At 1618, the accounting system adds item entries for each instrument and/or supply (e.g., automatic count in) to an inventory based on the various RFID response signal(s) detected during the first period, for instance in response to receipt of information from one or more RFID interrogators or readers. For example, the accounting system may update a field of a record associated with or corresponding to the particular instrument, supply or RFID transponder physically associated therewith. Optionally, the accounting system or some other component, determines a count of items in use or available, and/or causes an indication of the count of items to be provided, similar or even identical as performed at 1640, 1642 described below. Such can occur repeatedly, either continuously, periodically, aperiodically, or on demand, throughout a procedure.

At 1620, various ones of the instruments and/or supplies are removed from the shielded receptacle and used during the medical or clinical procedure, typically entering a sterile field of a patient.

At 1622, various ones of the instruments and/or supplies are used during the medical or clinical procedure, typically exiting the sterile field of the patient.

Optionally at 1624, personnel (e.g., supply nurse) open one or more additional packages (e.g., shielded packets or envelopes, shielded totes or trays, unshielded packets or envelopes, unshielded totes or trays), removing instruments or supplies (e.g., surgical sponges, gauze or pads with associated wireless communications transponders attached).

Optionally at 1626, the personnel (e.g., supply nurse) perform a manual count (e.g., “manual count in”) of the additional instruments or supplies (e.g., surgical sponges, gauze or pads).

Optionally at 1628, the accounting system receives a value that represents the manual count of additional instruments or supplies (e.g., surgical sponges, gauze or pads). For example, the personnel may manually enter the count via a keyboard, keypad, or graphical user interface of a computer, for example a desktop computer, laptop computer, tablet computer or smartphone.

Optionally at 1630, the accounting system stores the received value of the count to at least one nontransitory computer- or processor-readable medium. For example, the accounting system may update a field of a record associated with or corresponding to the particular instrument, supply or RFID transponder physically associated therewith.

Optionally at 1631, the personnel (e.g., supply nurse) collect newly introduced instruments and/or supplies in one or more shielded receptacles, and close the shielded receptacle(s) to advantageously allow interrogation of RFID transponders physically attached to any of the instruments and/or supplies in one or more shielded receptacles without interference by electronic noise in the ambient environment of the unshielded portions of the medical or clinical facility.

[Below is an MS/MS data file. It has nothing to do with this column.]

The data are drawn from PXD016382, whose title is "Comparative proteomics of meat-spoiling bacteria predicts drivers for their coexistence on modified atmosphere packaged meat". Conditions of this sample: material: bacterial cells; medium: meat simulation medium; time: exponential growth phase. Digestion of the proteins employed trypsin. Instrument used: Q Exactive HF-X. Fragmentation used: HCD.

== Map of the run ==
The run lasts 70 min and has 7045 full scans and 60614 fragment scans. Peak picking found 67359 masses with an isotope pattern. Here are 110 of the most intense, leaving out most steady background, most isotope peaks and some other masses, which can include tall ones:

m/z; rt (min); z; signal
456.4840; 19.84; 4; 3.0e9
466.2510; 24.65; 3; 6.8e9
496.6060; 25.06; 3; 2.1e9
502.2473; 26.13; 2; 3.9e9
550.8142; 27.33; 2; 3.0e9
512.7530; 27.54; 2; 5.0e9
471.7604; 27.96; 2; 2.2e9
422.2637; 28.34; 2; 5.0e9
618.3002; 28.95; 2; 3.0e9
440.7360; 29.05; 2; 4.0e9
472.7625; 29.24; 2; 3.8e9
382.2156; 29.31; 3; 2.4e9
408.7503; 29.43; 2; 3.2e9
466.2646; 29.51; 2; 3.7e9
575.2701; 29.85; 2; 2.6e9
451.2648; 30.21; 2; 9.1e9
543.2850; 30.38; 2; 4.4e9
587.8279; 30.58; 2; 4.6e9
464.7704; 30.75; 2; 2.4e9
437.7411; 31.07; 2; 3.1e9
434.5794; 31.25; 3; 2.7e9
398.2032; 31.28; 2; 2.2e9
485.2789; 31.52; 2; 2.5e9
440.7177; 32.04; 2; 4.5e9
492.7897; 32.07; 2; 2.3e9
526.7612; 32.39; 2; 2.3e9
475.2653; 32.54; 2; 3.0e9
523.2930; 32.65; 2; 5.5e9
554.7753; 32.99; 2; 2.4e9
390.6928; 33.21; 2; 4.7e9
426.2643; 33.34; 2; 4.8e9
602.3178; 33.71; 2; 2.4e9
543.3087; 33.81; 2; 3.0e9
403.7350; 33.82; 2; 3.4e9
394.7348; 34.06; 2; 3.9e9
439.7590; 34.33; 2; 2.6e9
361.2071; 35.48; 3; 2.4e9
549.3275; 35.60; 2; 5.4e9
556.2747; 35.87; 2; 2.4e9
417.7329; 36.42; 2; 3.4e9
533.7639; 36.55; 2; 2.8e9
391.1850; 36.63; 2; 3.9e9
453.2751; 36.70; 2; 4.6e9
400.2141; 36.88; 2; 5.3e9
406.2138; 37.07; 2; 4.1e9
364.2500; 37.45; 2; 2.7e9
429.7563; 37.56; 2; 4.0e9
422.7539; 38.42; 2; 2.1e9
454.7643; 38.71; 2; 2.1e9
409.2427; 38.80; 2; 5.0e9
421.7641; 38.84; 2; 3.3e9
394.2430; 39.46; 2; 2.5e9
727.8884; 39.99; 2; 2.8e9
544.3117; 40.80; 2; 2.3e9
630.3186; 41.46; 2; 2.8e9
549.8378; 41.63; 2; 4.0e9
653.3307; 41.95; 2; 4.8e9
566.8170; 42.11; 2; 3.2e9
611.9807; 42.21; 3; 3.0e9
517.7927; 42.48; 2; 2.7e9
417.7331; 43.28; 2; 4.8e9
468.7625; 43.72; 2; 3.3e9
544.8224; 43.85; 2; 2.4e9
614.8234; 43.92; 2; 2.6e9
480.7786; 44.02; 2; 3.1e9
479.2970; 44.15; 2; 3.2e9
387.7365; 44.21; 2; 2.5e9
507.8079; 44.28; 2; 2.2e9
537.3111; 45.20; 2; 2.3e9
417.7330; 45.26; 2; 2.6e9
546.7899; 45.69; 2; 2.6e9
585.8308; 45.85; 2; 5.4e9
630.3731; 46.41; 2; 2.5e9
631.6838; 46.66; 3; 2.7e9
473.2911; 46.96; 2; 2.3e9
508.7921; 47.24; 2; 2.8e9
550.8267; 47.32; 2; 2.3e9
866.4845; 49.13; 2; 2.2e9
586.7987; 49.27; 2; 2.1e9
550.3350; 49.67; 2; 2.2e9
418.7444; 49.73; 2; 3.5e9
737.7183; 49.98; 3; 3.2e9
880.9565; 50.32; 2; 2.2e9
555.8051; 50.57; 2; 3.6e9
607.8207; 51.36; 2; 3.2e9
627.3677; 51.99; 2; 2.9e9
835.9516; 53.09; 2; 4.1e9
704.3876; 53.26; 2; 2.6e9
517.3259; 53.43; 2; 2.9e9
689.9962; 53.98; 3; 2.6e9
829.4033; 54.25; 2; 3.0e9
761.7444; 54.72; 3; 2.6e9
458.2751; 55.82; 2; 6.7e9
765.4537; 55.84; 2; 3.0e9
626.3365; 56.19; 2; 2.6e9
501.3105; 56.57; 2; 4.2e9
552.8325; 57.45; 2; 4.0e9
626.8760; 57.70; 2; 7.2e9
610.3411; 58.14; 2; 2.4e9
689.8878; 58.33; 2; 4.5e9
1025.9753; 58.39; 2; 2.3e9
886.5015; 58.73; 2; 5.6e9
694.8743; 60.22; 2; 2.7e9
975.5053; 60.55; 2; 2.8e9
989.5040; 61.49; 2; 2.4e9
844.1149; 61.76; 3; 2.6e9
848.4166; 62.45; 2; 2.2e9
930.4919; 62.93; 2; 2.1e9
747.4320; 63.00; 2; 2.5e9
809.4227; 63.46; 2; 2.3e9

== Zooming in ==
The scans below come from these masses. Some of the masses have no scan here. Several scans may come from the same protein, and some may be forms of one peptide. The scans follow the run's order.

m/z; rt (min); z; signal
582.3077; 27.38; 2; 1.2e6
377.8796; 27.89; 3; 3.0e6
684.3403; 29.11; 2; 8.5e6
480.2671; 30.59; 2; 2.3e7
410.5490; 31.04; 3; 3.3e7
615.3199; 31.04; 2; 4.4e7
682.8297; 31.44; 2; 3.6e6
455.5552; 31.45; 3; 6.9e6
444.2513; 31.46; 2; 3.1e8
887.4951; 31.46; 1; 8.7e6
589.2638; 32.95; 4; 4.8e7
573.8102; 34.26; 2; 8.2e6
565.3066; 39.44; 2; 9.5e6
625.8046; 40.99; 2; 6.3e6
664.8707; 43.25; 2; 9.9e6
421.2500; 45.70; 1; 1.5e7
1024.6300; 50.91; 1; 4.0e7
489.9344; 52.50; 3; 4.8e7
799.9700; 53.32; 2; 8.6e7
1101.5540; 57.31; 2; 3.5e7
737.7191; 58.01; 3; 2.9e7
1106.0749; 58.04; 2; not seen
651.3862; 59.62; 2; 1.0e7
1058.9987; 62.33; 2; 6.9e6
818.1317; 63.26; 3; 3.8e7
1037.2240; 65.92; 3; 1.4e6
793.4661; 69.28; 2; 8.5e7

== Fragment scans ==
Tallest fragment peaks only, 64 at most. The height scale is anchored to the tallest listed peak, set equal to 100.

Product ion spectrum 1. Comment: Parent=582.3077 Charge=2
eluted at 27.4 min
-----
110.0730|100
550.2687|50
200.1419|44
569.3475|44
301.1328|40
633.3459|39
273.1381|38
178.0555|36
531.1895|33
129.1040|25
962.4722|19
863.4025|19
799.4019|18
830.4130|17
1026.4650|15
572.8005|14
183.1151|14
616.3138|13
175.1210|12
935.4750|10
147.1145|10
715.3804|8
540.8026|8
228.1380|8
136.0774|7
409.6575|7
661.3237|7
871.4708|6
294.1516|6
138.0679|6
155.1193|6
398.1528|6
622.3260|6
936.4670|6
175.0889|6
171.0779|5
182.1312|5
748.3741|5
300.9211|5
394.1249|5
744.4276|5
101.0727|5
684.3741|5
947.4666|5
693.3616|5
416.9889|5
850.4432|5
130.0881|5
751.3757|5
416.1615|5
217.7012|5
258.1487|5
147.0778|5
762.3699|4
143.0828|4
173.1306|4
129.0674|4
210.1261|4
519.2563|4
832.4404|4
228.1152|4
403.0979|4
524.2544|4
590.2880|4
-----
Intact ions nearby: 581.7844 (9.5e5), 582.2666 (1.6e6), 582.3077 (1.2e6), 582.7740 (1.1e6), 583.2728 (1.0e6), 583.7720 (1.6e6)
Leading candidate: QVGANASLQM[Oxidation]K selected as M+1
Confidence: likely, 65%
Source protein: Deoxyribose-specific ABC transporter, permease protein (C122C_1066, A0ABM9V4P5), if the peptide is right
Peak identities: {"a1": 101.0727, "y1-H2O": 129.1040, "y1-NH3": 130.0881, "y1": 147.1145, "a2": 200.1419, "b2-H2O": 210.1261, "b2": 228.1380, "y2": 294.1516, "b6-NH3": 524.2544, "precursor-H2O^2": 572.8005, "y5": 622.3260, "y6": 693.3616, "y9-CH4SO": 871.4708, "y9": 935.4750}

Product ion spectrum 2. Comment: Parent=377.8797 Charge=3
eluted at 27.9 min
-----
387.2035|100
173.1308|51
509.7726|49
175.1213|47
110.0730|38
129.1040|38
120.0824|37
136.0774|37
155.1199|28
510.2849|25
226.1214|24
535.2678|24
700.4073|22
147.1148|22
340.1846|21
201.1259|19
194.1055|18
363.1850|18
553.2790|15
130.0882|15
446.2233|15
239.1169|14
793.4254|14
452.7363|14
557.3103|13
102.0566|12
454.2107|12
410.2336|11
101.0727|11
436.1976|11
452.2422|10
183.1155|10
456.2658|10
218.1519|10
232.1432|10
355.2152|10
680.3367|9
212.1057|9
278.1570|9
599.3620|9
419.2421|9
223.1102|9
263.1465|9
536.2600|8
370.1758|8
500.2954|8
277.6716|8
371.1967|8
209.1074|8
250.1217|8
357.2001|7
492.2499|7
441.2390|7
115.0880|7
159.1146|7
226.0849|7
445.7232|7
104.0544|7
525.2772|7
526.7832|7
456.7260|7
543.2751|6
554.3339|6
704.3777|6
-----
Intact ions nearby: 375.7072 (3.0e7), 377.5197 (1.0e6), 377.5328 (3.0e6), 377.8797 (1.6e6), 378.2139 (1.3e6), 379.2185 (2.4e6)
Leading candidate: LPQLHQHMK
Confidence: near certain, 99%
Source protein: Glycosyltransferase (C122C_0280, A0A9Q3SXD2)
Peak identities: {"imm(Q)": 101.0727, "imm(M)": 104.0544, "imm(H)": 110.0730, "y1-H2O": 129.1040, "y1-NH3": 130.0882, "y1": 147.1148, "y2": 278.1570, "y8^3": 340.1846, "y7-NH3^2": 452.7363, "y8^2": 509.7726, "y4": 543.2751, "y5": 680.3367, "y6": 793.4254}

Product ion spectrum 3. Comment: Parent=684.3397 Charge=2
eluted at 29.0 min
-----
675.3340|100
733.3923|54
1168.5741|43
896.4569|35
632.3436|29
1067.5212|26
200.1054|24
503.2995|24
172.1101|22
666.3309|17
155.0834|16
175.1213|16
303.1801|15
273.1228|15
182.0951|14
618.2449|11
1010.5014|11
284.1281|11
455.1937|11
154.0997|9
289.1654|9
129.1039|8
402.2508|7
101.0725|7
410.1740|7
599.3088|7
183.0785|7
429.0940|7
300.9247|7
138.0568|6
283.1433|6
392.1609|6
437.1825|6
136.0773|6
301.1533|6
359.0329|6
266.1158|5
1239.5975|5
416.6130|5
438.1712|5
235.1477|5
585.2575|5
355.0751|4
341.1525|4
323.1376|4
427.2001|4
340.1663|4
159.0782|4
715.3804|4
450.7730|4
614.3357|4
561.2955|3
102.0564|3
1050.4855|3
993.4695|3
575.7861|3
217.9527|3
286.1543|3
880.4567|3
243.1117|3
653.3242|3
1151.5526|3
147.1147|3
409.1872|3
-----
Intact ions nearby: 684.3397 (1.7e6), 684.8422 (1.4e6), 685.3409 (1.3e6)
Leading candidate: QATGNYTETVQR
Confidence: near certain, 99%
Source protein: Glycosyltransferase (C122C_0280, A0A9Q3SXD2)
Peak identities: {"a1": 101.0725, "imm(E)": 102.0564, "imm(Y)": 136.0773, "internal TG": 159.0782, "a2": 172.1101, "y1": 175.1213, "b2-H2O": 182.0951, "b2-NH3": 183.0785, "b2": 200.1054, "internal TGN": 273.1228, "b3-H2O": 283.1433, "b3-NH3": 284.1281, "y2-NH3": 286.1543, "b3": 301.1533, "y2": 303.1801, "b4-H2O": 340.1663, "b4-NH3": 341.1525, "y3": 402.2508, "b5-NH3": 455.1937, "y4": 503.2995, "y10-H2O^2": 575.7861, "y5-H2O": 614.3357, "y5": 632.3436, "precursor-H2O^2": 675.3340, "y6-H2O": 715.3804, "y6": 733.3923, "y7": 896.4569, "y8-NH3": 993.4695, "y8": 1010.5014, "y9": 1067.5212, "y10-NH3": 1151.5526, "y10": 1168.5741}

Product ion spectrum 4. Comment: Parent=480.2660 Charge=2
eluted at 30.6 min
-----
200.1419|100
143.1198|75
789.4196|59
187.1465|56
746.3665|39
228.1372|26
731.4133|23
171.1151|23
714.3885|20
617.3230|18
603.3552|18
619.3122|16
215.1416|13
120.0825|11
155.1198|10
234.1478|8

Optionally at 1632, during the second period, antenna(s) emit RFID interrogation signal(s) into the interior of the shielded receptacle of the medical or clinical environment in which at least the additional instruments and supplies are located. Such can occur automatically, via autonomous control by a receptacle RFID interrogator, or alternatively via manual operation of a receptacle RFID interrogator by the personnel. Any one or more of the various receptacle RFID interrogators described herein can be employed. Additionally, or alternatively, other RFID interrogators can emit RFID interrogation signal(s) into the unshielded portions of the medical or clinical environment during the second period.

Optionally at 1634, during the second period, one or more receptacle RFID interrogator(s) detect RFID response signal(s) returned from wireless identification transponder(s) in shielded receptacle(s) of the medical or clinical environment.

Optionally at 1636, one or more receptacle RFID interrogator(s) identify wireless identification transponder(s) in shielded receptacle(s) of the medical or clinical environment based on RFID response signals detected during the second period. In some implementations, a receptacle RFID interrogator may query a group of instruments and/or supplies using various singulation techniques to read identifying information from the respective RFID transponders physically attached to each instrument and/or supply.

Optionally at 1638, the accounting system updates the inventory based on the various RFID response signals detected during the second period. For example, the accounting system may update a field of a record associated with or corresponding to the particular instrument, supply or RFID transponder physically associated therewith.